Comet storm split destiny of Jupiter's twin moons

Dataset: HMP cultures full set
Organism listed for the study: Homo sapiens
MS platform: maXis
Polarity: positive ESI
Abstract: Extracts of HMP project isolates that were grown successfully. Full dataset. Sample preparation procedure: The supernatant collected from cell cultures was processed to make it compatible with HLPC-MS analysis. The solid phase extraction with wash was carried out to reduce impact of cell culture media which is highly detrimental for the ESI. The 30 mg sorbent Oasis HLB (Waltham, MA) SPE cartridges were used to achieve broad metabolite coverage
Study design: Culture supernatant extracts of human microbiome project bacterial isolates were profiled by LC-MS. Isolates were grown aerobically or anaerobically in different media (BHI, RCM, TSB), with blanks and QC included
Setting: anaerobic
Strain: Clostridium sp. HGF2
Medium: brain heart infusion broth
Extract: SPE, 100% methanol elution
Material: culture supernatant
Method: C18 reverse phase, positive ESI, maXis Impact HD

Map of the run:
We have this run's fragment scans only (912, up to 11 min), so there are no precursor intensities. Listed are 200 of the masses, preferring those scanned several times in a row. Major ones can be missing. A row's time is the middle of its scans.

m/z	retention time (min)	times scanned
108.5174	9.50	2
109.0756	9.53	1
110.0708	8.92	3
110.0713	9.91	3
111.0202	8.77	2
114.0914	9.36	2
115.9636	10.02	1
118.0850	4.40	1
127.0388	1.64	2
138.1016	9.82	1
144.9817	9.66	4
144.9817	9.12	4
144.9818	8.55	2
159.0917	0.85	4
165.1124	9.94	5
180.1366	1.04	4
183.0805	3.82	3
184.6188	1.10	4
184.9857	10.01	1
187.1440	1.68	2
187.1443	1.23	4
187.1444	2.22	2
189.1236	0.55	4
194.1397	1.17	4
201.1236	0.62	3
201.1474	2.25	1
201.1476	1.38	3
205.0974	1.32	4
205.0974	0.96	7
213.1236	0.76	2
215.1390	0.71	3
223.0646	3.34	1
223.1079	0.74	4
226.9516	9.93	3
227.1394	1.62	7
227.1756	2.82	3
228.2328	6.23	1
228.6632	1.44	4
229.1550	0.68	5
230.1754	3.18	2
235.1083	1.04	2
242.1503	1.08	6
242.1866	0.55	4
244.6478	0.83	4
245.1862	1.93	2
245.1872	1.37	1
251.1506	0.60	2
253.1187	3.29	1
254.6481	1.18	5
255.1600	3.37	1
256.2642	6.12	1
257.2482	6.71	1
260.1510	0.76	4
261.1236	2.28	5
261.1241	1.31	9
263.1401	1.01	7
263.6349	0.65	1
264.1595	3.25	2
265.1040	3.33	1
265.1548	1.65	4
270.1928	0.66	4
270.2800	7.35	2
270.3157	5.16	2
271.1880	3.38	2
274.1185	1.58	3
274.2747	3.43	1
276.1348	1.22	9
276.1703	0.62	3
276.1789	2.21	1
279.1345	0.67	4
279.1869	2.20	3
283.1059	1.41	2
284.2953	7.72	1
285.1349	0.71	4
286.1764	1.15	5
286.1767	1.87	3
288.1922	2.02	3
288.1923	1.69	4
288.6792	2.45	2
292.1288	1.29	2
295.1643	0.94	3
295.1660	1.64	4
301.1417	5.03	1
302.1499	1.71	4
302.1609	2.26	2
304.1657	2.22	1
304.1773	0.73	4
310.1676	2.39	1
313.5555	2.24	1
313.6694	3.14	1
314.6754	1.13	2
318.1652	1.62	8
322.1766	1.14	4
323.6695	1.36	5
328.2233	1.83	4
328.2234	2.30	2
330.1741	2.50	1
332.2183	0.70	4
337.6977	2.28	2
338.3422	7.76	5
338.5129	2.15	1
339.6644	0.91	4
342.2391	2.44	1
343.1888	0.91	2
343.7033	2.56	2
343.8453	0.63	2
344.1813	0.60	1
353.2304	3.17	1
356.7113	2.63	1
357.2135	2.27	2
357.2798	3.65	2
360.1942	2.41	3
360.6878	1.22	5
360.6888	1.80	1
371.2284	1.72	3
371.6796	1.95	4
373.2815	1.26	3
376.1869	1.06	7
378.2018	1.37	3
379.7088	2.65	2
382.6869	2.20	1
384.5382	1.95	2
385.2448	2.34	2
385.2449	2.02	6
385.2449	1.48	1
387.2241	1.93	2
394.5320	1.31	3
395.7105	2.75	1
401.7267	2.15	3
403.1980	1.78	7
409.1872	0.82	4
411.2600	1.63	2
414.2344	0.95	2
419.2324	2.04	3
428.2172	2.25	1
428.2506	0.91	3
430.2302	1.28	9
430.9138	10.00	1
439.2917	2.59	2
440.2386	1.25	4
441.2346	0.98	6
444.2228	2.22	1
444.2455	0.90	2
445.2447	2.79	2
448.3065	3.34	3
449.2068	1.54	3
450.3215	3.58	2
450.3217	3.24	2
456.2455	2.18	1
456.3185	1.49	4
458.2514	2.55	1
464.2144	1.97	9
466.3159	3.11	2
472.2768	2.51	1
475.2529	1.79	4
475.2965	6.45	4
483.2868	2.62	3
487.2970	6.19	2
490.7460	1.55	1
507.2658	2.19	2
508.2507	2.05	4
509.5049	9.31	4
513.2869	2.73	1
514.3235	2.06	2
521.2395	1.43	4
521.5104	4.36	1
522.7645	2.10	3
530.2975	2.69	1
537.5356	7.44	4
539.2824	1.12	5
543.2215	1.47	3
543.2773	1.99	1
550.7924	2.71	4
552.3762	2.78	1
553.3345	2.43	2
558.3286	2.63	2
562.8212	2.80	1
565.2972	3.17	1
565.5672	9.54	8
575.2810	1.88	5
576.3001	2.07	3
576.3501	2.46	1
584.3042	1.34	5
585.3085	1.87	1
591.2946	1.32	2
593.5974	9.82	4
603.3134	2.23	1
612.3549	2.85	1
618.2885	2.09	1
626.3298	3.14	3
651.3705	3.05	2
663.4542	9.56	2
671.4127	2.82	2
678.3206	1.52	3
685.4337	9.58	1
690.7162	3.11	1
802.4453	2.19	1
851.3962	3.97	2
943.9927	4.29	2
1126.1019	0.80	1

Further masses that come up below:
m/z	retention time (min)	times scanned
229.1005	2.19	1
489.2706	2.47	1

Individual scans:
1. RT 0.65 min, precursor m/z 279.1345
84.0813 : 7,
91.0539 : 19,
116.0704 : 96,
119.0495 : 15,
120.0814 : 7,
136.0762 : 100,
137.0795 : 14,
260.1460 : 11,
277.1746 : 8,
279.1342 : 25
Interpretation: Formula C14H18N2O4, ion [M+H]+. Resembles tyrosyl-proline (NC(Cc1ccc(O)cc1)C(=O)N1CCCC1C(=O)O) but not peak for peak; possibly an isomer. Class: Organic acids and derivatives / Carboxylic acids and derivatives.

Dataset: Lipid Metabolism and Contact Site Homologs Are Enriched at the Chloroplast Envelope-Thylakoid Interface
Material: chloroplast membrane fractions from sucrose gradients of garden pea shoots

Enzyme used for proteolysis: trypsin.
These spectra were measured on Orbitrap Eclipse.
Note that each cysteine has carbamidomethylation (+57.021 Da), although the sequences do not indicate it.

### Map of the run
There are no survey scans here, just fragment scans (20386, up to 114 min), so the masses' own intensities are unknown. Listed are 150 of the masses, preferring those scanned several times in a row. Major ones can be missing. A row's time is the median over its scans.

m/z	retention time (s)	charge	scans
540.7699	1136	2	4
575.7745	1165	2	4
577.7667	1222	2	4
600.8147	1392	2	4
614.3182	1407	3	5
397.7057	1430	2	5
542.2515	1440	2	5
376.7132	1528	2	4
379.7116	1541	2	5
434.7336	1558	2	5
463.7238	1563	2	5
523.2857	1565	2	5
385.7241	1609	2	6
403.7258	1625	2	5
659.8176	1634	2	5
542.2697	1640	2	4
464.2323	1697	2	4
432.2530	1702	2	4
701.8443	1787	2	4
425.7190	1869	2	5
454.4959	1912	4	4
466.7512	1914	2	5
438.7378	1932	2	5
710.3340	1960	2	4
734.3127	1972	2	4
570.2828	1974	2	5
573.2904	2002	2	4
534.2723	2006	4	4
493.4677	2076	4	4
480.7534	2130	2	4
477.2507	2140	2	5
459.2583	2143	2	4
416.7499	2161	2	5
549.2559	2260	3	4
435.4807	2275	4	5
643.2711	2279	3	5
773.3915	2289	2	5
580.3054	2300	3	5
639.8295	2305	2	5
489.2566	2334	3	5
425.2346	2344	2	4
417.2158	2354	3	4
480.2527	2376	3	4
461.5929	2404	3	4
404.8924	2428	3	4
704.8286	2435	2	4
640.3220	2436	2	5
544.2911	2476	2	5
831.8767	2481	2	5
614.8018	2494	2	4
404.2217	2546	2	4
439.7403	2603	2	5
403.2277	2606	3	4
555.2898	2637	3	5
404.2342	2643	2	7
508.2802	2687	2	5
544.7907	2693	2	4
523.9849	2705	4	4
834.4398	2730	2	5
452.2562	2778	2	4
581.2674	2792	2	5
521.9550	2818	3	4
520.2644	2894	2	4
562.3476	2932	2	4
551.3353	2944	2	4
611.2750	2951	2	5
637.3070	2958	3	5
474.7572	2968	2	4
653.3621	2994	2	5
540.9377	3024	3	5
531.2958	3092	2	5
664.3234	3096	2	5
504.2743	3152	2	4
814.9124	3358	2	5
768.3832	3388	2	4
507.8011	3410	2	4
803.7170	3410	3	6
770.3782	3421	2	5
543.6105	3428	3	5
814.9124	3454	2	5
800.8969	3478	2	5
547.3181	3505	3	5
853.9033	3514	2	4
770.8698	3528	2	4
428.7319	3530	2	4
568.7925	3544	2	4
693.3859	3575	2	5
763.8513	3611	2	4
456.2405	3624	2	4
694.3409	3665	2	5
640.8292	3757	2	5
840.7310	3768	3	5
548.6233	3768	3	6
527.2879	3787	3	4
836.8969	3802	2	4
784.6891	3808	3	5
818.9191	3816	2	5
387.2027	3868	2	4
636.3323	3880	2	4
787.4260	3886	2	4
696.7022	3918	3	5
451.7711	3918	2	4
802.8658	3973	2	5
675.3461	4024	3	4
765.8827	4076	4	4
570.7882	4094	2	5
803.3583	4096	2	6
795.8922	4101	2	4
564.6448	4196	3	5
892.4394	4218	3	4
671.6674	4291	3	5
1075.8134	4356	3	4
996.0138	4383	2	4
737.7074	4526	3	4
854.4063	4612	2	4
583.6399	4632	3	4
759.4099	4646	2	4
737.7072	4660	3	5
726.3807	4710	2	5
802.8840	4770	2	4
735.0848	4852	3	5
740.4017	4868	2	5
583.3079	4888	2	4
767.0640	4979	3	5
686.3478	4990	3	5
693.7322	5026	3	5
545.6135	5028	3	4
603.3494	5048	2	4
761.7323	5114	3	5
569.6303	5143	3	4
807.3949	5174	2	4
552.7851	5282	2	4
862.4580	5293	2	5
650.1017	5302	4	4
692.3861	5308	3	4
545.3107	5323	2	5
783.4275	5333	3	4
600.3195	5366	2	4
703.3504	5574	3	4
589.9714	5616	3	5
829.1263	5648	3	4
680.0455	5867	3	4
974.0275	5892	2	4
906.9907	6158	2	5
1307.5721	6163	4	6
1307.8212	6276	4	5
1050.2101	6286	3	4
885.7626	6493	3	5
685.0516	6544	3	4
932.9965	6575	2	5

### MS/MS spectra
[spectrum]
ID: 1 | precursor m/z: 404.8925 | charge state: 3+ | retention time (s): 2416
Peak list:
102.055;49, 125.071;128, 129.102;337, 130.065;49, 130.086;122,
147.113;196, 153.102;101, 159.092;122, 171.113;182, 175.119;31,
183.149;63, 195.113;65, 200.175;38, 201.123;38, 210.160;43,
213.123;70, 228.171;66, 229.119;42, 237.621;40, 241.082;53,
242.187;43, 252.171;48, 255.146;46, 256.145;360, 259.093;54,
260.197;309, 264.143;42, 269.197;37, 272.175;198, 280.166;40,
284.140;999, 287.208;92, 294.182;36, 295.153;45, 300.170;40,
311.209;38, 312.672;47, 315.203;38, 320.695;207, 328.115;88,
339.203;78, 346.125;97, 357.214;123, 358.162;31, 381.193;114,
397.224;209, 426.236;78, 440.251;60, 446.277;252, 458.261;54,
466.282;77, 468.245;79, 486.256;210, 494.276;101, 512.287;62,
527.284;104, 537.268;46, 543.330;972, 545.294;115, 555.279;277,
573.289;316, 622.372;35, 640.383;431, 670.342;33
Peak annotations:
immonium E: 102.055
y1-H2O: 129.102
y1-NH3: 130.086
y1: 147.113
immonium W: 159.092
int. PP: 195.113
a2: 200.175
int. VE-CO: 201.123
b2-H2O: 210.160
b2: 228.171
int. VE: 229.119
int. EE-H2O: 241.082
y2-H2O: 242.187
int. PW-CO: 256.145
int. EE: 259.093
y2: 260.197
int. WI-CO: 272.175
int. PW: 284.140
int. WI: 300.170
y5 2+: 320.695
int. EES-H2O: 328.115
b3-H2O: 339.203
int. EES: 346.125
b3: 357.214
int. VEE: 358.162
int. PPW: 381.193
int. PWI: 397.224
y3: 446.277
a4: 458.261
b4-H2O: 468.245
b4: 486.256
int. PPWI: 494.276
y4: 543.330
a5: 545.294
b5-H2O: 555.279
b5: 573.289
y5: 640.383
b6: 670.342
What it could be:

IT IS a tale of two moons, sent on different paths by a traumatic event. Jupiter’s two biggest moons – apparently close kin – are in fact quite different inside. Heavy pummelling by icy comets could solve the mystery. At first glance, Ganymede (pictured) and Callisto are twins. The moons are similar in size, mass, and overall composition. Ganymede, though, has a solid rock core surrounded by a thick layer of ice, while Callisto has a mixture. Amy Barr and Robin Canup of the Southwest Research Institute in Boulder, Colorado, think they know why:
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